Adapted from the Office of Public Affairs
Presiding Bishop Michael Curry’s statement on U.S. immigration policy
Mark 12:31: Thou shalt love thy neighbor as thyself.
Leviticus 19:34: “The alien who resides with you shall be to you as the citizen among you; you shall love the alien as yourself, for you were aliens in the land of Egypt.”
Numbers 15:15: One ordinance shall be both for you of the congregation, and also for the stranger that sojourneth with you, an ordinance for ever in your generations: as ye are, so shall the stranger be before the Lord.”
Deuteronomy 10:19: “Love ye therefore the stranger: for ye were strangers in the land of Egypt.”
On Saturday, the Washington National Cathedral hosted the National Prayer Service for the President, Vice-President, their families, and those who will be taking on the grave responsibility nominated to cabinet posts. Religious leaders from many traditions joined their voices in prayer and song, and while we shared our most sacred scriptures, we prayed for wisdom for all those who serve our nation. I affirm those prayers, and ask that our leaders listen to the powerful call to serve those who are most vulnerable in continuing to welcome refugees from around the world.
As Christians, we are asked to pray: for our leaders, for our loved ones, for our enemies, and for those who are suffering. Our work does not end with prayer: we also offer assistance to those who are fleeing persecution. We find homes for those who have been forced out of their homes. We feed those who are hungry. The refugees who enter the United States do so after experiencing violence and persecution undeserved of any human being, and they come to the U.S. with hopes to build new lives.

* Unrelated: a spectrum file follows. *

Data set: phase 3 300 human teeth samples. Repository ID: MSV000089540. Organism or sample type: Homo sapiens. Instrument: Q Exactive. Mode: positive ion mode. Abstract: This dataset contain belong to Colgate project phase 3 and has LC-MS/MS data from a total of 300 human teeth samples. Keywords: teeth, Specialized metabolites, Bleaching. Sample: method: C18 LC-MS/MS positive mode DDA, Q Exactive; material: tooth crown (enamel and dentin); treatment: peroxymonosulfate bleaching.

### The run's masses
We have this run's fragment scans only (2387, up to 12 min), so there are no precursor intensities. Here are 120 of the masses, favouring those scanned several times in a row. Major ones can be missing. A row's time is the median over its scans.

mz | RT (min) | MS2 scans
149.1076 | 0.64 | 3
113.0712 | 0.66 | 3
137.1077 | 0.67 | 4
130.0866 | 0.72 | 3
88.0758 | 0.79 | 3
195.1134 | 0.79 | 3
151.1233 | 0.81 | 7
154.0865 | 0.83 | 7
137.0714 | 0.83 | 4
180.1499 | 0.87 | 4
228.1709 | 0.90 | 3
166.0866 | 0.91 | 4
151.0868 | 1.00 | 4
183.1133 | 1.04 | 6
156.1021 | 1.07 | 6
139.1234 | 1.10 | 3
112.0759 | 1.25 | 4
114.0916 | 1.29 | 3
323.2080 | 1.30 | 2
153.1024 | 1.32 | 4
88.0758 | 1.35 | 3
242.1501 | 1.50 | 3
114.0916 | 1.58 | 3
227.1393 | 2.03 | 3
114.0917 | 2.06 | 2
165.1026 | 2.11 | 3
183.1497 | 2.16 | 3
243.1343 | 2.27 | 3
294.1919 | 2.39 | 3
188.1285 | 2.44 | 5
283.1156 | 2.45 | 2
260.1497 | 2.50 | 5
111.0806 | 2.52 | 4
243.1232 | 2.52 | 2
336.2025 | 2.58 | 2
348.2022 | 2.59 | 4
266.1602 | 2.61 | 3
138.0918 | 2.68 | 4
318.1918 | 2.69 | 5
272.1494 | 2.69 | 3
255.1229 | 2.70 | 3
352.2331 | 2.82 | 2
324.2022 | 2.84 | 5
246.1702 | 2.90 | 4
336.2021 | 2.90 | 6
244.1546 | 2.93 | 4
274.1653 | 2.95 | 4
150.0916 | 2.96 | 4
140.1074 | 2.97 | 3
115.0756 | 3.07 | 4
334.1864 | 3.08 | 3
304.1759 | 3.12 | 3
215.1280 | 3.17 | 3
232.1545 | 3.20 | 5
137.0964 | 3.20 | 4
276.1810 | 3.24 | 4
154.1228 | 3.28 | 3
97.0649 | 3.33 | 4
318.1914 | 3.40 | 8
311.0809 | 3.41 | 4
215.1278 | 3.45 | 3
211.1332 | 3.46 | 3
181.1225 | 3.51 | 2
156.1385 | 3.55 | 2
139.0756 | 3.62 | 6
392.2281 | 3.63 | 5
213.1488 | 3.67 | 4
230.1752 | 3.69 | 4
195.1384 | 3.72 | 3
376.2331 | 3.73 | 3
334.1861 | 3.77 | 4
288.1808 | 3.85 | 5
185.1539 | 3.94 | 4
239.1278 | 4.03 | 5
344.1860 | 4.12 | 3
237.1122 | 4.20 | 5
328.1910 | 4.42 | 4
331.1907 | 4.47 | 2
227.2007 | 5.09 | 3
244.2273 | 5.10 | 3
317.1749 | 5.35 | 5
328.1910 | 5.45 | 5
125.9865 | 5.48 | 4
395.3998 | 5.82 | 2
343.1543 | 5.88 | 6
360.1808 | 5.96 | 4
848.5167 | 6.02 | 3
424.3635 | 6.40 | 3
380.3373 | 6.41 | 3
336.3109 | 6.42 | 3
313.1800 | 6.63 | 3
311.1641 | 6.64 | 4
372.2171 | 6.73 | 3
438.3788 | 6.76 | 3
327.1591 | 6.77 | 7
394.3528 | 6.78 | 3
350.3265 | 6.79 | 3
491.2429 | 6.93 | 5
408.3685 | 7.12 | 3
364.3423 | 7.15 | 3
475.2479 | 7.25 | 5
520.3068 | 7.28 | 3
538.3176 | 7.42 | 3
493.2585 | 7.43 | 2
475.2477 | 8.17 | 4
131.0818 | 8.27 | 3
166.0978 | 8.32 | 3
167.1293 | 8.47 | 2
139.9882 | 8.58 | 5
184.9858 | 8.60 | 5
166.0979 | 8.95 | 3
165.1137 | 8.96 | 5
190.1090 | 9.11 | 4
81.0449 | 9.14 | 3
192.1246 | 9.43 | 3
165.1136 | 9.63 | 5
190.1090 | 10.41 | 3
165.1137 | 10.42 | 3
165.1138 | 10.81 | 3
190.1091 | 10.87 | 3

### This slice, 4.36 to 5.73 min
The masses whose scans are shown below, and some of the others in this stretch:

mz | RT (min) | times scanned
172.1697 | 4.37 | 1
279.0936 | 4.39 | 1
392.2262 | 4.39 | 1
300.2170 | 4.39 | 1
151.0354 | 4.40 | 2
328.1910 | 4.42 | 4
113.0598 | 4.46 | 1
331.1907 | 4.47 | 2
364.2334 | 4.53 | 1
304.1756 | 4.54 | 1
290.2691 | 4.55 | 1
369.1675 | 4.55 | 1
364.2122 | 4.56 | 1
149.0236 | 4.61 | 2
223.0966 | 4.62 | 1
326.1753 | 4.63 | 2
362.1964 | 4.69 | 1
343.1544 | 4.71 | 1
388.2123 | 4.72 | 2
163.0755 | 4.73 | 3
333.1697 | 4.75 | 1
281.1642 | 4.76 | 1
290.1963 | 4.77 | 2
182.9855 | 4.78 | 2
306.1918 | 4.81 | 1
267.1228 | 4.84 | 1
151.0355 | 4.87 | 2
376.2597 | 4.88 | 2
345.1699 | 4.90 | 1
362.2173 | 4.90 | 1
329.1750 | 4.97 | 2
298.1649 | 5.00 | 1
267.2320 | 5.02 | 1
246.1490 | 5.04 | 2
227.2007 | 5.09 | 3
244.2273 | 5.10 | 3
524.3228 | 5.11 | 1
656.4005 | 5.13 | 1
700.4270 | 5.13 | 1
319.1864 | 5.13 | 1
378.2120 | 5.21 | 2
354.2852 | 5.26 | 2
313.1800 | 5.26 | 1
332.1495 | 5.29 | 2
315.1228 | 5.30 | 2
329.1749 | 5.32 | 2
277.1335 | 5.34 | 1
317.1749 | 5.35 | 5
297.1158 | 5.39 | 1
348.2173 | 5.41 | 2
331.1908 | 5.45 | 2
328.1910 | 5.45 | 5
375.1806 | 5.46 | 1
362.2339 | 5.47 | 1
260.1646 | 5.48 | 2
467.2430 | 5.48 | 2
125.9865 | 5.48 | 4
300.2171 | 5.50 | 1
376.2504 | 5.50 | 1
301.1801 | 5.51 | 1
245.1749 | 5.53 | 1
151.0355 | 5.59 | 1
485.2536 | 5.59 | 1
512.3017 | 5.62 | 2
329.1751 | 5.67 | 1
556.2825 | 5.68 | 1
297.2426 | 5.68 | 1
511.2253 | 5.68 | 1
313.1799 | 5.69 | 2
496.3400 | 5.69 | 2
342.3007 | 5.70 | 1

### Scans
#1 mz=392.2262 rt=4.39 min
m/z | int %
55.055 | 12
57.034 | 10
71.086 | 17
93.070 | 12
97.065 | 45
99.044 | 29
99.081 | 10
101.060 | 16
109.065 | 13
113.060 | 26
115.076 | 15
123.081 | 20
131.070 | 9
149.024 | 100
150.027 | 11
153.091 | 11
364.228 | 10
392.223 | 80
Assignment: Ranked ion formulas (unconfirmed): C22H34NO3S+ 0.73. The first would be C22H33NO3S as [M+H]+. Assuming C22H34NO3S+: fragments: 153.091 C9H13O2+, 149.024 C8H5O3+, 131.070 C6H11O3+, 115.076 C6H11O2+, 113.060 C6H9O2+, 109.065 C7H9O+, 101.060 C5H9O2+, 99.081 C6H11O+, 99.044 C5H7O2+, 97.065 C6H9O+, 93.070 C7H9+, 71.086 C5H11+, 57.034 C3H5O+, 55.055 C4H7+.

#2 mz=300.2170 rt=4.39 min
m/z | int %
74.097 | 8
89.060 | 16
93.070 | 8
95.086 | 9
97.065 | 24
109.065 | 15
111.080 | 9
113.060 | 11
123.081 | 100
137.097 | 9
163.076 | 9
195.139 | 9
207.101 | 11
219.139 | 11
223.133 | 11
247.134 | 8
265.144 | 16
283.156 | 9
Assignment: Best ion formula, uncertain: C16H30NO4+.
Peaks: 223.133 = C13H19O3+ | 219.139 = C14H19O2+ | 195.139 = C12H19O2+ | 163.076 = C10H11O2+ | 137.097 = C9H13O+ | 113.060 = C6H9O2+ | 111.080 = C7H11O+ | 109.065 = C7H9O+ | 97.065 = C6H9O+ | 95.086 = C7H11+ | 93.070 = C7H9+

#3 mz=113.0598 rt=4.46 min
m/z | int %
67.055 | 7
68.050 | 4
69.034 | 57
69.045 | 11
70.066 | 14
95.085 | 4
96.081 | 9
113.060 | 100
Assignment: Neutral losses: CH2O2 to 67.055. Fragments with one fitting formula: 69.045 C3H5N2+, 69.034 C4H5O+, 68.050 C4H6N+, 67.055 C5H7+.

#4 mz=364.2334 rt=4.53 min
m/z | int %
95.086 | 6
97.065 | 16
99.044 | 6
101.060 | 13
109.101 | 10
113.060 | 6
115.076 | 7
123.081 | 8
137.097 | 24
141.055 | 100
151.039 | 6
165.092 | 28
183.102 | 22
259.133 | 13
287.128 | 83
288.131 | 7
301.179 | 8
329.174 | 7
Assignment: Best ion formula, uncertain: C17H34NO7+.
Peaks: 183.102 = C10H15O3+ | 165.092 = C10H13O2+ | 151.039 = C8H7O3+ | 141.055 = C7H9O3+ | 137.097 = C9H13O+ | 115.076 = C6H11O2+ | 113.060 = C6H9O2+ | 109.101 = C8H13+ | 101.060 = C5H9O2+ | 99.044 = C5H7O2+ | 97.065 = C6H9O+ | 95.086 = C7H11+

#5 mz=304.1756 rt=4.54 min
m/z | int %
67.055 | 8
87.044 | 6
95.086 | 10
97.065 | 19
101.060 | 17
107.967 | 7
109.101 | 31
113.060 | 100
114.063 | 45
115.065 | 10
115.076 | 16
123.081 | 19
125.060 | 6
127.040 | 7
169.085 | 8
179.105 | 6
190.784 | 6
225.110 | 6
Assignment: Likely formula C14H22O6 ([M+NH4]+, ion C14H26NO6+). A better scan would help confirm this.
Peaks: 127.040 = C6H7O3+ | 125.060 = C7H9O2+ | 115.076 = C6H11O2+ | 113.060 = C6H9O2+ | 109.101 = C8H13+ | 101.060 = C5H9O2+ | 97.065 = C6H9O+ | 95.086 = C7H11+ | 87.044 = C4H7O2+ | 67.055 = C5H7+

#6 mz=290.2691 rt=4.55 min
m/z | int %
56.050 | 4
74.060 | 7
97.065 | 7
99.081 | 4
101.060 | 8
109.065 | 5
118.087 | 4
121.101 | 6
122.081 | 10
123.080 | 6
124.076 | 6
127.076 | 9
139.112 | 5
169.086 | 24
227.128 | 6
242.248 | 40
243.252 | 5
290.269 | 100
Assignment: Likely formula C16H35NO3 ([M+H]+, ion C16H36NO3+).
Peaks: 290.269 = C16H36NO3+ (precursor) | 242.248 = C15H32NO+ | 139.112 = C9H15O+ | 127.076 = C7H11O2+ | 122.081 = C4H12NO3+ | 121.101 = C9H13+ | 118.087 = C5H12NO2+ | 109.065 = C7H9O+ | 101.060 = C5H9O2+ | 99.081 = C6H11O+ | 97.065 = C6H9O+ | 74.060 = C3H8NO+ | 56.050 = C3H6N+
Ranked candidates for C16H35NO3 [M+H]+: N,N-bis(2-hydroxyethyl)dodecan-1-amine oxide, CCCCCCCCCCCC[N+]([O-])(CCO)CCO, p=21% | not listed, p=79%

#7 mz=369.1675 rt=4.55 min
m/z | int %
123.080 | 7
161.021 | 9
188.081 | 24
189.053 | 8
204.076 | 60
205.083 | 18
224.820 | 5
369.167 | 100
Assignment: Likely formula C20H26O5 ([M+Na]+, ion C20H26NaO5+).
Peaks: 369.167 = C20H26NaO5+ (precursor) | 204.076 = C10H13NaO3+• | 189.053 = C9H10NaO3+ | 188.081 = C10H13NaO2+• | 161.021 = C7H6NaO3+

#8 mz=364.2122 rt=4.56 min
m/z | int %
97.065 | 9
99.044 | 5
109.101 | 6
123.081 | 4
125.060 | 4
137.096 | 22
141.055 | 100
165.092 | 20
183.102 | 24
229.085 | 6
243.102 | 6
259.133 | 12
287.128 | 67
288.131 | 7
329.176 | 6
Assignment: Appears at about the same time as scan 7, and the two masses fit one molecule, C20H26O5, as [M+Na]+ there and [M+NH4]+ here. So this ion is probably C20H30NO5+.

Refugee resettlement is a form of ministry, and one that we, and many other churches and faith-based organizations, cherish. The work of Episcopal Migration Ministries is God’s work, and we show the face of God through the care and compassion in that work. I ask President Trump to continue the powerful work of our refugee resettlement program without interruption, recognizing the long wait and screening process that means refugees wait months and sometimes years to enter the country. We ask that we continue to accept as many refugees as we have in the past, recognizing the need is greater than ever. We ask that refugees from all countries receive consideration to come to the U.S. and not to ban those who come from countries most in need of our assistance.
Our Book of Common Prayer asks for God to “look with compassion on the whole human family,” to “break down the walls that separate us and unite us in bonds of love.” On Saturday, we prayed for God our Father to look with compassion upon the widowed and orphans, outcasts and refugees, prisoners, and all who are in danger. We pray to love one another as God loves us. I echo that prayer now and ask that we may work together to build a more grace and compassion-filled world.